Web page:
Back to School Sun Safety Tips from The Skin Cancer Foundation

During a typical school day, it’s not unusual for children to receive a significant amount of sun exposure. That’s unfortunate, because sustaining five or more sunburns in youth increases lifetime melanoma risk by 80 percent. The sun’s ultraviolet (UV) rays are also associated with 86 percent of melanomas and about 90 percent of nonmelanoma skin cancers. 

“The time to learn and start practicing sun protection is in youth, when safety behaviors can be established for a lifetime,” said Perry Robins, MD, President of The Skin Cancer Foundation. “Parents need to teach children about proper sun protection habits, the best method of skin cancer prevention.” 

The Skin Cancer Foundation offers the following recommendations for keeping children sun-safe during the school year. 

  • UV rays are most intense from 10 AM to 4 PM, and this is when students are usually outside for recess, phys ed class and after-school programs. Check with the school to see if there are adequate places for students to seek shade during outdoor activities. Shade can be provided by gazebos and roof structures, awnings, shade sails, and natural shade, such as thickly leaved trees.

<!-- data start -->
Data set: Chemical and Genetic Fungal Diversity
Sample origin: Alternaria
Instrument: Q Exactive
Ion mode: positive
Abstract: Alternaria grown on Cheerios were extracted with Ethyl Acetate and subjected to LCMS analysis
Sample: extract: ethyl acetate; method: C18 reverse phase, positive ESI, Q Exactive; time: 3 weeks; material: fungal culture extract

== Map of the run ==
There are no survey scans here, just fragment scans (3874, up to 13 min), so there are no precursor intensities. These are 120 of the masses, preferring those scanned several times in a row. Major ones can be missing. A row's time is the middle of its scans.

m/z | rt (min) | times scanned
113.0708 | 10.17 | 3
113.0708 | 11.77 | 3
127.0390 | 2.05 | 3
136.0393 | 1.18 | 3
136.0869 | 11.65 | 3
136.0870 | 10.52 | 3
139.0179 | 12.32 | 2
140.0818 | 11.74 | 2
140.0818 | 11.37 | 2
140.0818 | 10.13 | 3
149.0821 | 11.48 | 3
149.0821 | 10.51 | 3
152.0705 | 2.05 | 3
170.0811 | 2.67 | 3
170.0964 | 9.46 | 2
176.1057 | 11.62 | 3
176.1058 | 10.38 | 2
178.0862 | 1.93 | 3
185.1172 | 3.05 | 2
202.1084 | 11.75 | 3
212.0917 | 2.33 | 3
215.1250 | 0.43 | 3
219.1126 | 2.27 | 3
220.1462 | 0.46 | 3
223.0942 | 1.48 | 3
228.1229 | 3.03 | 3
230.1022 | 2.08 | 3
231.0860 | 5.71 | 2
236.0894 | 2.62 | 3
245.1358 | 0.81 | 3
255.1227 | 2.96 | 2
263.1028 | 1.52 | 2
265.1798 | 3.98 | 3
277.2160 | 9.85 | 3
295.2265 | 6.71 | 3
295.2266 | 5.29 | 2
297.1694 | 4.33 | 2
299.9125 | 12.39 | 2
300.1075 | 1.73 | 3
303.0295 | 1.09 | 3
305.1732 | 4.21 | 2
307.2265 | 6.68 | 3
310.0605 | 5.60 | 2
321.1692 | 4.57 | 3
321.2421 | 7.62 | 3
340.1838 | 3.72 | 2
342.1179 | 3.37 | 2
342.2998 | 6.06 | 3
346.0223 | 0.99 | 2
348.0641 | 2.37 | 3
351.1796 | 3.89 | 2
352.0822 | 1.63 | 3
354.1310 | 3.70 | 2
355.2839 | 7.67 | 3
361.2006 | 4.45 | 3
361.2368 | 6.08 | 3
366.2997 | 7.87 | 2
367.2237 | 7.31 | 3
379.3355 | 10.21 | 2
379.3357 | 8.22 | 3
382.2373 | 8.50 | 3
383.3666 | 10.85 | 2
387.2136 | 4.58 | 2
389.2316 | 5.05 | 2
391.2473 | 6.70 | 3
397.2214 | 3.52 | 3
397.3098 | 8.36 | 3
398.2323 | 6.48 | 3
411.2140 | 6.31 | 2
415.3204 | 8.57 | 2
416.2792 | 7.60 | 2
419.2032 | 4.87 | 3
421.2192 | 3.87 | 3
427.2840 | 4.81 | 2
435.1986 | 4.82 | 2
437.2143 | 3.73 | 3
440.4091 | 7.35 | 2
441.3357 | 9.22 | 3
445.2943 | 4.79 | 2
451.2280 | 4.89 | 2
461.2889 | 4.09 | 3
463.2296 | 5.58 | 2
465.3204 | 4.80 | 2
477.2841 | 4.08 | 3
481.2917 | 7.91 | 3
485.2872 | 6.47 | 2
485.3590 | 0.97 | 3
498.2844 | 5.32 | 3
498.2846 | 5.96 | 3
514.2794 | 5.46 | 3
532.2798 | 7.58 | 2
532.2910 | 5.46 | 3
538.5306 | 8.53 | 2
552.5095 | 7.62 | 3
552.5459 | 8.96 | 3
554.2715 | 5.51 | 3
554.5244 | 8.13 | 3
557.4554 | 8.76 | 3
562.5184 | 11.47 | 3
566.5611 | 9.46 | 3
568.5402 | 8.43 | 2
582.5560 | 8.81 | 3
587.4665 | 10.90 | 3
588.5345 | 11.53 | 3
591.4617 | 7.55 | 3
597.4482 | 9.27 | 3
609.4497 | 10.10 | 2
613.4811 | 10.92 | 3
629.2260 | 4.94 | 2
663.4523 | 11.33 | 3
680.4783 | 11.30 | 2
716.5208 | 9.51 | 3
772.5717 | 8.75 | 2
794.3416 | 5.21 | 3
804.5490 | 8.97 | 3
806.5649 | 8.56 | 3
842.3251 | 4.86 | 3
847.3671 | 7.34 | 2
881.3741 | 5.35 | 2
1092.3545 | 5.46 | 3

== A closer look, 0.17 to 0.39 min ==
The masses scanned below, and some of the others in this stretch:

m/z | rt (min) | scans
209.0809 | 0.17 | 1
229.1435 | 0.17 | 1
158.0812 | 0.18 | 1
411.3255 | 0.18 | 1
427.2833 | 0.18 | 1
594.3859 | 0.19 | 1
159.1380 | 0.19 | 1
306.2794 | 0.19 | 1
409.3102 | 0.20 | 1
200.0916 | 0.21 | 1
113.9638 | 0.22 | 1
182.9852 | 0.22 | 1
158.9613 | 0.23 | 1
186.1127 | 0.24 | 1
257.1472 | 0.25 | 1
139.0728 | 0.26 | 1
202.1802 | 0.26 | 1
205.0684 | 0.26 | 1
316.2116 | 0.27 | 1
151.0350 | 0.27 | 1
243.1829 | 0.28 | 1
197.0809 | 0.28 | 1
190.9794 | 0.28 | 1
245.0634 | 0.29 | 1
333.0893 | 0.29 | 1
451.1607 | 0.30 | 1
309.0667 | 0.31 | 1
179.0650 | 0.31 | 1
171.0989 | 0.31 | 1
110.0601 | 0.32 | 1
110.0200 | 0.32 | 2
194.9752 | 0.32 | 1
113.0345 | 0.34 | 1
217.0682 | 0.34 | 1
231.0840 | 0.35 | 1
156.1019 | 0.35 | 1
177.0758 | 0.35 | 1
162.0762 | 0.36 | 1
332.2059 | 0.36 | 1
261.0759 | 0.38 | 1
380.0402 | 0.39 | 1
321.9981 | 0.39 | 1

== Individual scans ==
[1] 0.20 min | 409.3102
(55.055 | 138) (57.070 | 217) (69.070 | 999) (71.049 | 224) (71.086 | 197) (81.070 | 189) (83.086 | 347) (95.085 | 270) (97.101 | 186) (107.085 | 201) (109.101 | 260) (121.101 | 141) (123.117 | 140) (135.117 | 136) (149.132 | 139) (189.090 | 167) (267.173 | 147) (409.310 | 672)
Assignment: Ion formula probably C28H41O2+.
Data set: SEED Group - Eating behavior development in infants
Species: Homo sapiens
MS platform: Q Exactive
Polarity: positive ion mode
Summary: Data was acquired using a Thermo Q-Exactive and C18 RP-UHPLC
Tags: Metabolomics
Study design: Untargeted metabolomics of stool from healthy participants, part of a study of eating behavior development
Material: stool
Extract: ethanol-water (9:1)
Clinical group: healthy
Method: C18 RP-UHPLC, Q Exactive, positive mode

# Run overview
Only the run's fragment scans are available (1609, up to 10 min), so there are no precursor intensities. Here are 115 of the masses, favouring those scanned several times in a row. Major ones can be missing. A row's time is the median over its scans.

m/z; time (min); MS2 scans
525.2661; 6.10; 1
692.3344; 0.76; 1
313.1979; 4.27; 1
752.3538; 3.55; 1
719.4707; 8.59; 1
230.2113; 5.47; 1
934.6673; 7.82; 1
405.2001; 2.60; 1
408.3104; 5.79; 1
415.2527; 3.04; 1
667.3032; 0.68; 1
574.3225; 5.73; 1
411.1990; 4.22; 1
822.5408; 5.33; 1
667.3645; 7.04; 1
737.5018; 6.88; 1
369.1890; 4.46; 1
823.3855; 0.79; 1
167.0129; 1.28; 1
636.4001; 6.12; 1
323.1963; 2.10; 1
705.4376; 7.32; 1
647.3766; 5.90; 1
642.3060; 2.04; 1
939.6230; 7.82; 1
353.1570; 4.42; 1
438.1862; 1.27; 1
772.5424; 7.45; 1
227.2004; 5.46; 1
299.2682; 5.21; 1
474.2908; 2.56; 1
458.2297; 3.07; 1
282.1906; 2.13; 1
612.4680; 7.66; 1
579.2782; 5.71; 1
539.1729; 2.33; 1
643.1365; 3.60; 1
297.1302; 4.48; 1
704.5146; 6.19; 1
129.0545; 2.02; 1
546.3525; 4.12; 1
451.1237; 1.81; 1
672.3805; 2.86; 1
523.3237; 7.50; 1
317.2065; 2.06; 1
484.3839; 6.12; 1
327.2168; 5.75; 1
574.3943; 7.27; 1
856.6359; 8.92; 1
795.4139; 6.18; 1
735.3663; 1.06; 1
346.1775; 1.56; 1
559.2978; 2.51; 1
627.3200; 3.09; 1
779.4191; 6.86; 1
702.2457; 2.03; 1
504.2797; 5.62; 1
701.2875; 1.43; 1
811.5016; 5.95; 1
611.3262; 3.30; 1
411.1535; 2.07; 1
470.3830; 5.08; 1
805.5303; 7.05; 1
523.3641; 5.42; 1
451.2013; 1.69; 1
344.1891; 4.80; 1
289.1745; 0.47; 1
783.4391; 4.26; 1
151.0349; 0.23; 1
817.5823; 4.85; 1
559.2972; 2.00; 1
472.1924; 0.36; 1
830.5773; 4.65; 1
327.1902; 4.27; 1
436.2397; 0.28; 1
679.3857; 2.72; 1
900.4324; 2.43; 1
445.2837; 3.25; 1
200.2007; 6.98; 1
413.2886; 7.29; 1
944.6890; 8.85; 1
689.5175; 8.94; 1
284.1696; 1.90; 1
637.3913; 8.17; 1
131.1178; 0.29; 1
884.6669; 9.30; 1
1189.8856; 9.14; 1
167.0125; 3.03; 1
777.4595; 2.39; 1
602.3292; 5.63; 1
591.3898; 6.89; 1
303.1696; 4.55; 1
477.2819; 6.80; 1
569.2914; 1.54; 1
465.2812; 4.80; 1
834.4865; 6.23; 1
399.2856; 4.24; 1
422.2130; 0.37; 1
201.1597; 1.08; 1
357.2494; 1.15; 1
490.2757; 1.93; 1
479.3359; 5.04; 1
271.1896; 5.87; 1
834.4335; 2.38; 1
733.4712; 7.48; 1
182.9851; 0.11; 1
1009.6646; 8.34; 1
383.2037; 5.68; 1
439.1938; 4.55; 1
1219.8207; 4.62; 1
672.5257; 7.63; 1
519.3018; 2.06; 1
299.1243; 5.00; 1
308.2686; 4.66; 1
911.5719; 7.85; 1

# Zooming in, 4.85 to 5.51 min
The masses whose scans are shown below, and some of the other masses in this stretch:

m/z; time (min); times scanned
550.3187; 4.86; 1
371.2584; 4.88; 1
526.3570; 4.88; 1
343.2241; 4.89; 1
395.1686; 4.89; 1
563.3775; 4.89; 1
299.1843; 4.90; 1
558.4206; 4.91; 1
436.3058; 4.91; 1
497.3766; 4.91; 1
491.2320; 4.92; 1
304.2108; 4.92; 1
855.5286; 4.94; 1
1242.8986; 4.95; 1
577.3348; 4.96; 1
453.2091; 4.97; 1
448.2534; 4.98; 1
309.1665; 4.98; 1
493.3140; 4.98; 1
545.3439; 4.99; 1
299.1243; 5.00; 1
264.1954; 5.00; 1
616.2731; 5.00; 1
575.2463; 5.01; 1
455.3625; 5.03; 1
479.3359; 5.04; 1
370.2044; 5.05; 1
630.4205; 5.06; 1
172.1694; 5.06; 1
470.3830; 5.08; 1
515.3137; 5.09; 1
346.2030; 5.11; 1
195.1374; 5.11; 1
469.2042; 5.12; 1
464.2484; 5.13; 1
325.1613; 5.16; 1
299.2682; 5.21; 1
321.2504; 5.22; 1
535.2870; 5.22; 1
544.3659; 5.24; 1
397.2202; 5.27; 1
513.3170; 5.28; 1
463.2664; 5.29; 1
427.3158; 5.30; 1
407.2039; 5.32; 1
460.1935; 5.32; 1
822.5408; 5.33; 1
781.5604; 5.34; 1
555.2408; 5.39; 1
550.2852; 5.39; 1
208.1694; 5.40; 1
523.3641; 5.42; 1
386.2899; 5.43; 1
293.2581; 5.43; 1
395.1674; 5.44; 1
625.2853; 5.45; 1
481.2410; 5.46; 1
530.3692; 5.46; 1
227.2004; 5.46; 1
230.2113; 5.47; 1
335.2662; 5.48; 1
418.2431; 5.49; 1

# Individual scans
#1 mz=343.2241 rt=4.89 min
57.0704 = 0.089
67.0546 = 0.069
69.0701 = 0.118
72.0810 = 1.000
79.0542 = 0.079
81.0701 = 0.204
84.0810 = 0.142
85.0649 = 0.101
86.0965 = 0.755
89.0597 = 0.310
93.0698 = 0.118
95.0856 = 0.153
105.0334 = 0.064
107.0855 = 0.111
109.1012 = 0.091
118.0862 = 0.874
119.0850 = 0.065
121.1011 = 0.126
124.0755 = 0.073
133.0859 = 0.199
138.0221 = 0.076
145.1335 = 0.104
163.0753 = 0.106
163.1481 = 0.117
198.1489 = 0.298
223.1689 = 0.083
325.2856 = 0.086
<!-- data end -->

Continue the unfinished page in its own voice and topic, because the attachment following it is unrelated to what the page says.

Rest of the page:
• Clothing is the single most effective form of sun protection for the body, so send kids to school in densely woven and bright- or dark-colored fabrics, which offer the best defense. The more skin you cover, the better, so choose long sleeves and long pants whenever possible. 
  • Send children to school with a wide-brimmed hat and UV-blocking sunglasses, to protect their face, neck and eyes. If they won’t wear a wide-brimmed hat, a baseball cap is better than nothing. 
  • Parents should apply a sunscreen with an SPF 15 or higher to their children’s skin every morning, at least 30 minutes before they go outside. Sunscreen should be reapplied every two hours outdoors and right after swimming or sweating heavily. 
  •  Older children should learn to apply sunscreen themselves, and make it a routine habit. For extended time outdoors, a sunscreen with an SPF 30 or higher should be used instead.  
  • One ounce of sunscreen (about the size of a golf ball) should be applied to the entire body.  Remind children to cover those easy to miss spots, such as the back of ears and neck, as well as the tops of the feet and hands. 

Many schools don’t allow students to use sunscreen or wear a hat outdoors during the school day without written permission from a physician. The Skin Cancer Foundation has created a sun protection form that parents and doctors can sign, allowing students to bring these items to school, apply and use as needed. The form is available at www.skincancer.org/schoolnote.